Freetown, Sierra Leone - Children in the West African nation of Sierra Leone finally resumed classes almost nine months after the Ebola outbreak forced schools to shut down.
On arrival they were greeted by buckets of chlorinated water and teachers armed with digital thermometers. Though new cases have dropped sharply over the past few months, nobody was taking any chances.
But amid continued fear of crowded spaces and an economy battered by the restrictions put in place to fight Ebola, just a fraction of students actually turned up.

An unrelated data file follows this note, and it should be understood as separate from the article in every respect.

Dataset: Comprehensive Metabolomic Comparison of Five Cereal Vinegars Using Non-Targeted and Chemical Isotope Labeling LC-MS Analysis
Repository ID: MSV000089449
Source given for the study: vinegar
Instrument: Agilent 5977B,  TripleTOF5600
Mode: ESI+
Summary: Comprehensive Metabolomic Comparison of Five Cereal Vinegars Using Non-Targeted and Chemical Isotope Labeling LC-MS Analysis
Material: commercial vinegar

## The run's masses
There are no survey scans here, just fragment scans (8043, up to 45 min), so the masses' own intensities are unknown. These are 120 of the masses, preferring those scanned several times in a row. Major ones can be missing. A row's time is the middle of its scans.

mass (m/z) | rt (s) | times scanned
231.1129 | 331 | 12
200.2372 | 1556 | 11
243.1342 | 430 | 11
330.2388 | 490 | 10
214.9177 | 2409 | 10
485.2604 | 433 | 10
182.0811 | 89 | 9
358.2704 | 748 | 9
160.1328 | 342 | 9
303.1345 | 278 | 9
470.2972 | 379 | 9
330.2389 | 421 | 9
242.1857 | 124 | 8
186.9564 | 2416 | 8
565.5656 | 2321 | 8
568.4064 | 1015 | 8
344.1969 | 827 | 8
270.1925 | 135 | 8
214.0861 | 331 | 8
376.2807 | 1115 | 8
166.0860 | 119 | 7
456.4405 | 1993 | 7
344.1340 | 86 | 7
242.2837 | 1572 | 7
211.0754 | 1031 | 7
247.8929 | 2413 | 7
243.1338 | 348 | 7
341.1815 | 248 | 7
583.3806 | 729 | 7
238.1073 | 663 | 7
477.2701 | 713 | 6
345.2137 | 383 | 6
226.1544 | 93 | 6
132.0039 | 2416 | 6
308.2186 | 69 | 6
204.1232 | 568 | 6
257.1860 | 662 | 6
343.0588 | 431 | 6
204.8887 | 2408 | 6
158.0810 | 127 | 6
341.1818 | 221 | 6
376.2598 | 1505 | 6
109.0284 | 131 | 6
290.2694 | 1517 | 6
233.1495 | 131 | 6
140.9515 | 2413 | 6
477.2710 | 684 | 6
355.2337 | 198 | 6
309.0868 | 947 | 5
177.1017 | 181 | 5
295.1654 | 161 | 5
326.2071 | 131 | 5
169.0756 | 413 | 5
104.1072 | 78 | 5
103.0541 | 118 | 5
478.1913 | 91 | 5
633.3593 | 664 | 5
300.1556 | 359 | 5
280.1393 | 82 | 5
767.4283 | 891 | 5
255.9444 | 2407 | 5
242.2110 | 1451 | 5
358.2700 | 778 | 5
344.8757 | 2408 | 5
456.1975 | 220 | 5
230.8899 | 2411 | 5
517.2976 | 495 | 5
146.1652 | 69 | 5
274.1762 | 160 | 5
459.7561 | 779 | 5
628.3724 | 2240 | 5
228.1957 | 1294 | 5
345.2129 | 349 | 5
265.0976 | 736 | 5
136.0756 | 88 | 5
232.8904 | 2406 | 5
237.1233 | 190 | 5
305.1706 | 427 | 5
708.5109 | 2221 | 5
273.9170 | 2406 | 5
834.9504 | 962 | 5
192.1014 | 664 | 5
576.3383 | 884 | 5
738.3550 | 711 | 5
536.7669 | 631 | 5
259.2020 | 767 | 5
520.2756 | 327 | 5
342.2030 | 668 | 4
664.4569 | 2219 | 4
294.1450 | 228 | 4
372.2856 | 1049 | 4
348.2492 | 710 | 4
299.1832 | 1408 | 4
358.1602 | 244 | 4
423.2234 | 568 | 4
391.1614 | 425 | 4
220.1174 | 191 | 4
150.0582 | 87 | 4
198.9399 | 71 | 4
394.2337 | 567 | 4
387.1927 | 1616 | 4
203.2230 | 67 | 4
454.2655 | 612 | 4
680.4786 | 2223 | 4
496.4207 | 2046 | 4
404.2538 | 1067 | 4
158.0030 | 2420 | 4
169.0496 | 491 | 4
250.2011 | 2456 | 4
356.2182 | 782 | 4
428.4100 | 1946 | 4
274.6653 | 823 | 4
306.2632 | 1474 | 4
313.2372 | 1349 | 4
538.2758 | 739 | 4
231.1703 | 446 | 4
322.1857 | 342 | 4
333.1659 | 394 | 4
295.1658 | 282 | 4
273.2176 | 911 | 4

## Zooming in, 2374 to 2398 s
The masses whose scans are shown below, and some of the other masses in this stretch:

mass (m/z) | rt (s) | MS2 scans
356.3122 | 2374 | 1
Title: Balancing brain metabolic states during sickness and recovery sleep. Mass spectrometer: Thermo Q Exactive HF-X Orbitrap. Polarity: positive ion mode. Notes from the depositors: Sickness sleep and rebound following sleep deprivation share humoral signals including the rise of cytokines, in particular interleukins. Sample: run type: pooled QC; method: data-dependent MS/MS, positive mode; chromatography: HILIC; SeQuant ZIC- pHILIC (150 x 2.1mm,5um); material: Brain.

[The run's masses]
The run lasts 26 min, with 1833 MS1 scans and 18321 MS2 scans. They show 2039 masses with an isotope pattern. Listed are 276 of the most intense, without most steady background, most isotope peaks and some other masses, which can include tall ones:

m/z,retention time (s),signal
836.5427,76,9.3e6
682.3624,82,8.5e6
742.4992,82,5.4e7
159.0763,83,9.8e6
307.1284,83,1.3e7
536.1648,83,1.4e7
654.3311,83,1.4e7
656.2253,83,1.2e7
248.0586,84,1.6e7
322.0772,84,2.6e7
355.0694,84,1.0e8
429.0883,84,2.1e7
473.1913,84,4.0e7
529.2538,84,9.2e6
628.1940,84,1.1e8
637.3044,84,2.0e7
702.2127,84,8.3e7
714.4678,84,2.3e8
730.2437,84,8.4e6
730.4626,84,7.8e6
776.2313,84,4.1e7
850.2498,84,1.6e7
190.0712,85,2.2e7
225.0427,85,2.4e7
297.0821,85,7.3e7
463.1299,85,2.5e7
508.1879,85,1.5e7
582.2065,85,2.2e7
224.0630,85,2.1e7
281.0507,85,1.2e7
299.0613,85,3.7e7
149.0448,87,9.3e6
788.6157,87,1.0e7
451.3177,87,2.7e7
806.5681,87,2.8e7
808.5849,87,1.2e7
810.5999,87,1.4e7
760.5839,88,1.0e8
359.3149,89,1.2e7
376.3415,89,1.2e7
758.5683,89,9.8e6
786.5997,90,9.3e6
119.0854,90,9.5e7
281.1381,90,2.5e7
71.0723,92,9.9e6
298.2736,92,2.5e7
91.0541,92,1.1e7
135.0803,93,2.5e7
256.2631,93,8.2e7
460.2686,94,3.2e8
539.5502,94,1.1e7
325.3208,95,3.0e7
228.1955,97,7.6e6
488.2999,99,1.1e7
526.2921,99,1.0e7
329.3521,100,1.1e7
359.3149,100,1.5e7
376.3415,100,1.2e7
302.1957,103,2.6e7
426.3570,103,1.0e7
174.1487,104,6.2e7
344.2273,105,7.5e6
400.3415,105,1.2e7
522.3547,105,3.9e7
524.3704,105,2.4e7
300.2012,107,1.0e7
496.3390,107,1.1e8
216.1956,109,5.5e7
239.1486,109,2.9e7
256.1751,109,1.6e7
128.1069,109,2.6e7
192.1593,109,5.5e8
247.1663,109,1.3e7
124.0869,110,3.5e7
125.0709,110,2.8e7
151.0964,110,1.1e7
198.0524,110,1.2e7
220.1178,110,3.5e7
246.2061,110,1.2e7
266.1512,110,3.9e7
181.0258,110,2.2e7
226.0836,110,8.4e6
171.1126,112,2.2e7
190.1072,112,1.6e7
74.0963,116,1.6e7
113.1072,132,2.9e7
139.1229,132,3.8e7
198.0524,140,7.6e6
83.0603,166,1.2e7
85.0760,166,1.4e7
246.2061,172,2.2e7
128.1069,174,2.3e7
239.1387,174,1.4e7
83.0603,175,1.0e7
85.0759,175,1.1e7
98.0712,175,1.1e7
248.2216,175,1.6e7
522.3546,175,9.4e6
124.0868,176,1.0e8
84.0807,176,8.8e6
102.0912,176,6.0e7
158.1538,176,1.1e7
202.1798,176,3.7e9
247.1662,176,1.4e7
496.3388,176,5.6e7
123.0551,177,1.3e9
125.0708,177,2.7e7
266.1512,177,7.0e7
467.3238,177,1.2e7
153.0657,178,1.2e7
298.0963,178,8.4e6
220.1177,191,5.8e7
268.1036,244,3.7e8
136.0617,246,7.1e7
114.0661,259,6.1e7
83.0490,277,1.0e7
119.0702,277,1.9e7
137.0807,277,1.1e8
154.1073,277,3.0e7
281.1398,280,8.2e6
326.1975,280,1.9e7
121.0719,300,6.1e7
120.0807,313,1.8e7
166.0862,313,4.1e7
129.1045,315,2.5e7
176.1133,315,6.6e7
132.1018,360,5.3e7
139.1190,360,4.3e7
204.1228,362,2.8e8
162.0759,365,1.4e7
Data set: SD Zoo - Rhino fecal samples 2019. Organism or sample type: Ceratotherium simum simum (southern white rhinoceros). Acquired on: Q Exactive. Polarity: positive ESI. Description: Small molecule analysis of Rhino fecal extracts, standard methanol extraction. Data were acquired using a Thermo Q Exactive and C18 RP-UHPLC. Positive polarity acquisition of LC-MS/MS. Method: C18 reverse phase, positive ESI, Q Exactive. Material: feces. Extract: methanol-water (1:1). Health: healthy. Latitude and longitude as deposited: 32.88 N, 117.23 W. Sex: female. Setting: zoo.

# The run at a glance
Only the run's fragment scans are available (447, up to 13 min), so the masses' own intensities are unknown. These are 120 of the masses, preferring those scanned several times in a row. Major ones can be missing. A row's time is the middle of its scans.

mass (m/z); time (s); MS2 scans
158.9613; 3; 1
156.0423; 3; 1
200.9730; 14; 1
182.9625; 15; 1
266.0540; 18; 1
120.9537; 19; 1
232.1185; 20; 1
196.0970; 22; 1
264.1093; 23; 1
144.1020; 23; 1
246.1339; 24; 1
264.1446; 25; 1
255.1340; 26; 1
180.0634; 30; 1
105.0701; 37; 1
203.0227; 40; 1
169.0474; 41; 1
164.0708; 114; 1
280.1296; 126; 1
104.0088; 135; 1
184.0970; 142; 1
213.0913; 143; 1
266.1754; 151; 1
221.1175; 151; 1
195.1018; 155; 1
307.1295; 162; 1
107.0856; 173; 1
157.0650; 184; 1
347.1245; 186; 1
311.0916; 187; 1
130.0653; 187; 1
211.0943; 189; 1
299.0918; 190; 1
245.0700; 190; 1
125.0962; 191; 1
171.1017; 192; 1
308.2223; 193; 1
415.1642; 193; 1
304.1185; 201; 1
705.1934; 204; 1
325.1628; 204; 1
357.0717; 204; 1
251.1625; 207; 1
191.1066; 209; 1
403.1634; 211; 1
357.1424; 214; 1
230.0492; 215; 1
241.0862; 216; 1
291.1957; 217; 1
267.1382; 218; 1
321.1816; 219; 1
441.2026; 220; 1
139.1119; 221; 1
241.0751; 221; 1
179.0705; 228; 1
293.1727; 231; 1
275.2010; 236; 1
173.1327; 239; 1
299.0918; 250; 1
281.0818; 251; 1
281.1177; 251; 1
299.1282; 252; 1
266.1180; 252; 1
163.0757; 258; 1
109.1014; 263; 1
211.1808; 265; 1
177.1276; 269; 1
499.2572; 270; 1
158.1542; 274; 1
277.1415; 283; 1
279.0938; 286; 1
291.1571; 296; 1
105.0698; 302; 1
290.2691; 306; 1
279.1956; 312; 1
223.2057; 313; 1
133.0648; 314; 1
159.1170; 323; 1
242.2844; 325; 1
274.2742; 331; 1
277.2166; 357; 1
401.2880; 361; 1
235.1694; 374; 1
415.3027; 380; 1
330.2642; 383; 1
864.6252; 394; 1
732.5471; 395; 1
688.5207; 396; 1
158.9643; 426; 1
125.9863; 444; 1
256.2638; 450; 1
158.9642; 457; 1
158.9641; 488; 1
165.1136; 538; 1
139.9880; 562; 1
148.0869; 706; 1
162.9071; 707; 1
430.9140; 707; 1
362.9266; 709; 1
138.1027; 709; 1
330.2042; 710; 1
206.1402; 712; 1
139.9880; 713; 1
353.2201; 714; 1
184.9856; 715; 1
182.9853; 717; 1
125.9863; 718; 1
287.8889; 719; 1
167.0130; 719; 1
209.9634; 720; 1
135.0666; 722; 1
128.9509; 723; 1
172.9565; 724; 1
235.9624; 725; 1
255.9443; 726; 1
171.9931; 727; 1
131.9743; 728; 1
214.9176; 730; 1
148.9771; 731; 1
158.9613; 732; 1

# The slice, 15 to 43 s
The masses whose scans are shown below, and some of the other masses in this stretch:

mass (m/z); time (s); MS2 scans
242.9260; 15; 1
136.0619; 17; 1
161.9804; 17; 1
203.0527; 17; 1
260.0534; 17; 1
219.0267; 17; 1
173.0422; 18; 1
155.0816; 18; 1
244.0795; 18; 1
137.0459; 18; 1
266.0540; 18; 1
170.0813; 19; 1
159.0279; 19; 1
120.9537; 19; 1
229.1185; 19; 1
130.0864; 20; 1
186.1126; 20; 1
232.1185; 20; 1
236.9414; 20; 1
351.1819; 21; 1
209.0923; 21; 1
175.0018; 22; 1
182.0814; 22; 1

In one classroom in the Tengbeh Town neighbourhood of Freetown, just 11 out of 105 Class 1 pupils arrived. Their bemused-looking teacher said some of the parents were still too afraid of letting their children associate with others for fear of catching Ebola.
"After so long it's tough to get them back in the system," said Isabel Rissogill, a researcher with Save the Children. "Some are too busy working to support their families."
With exams now scheduled for August, it is a race against time to get children back in school in time to prepare.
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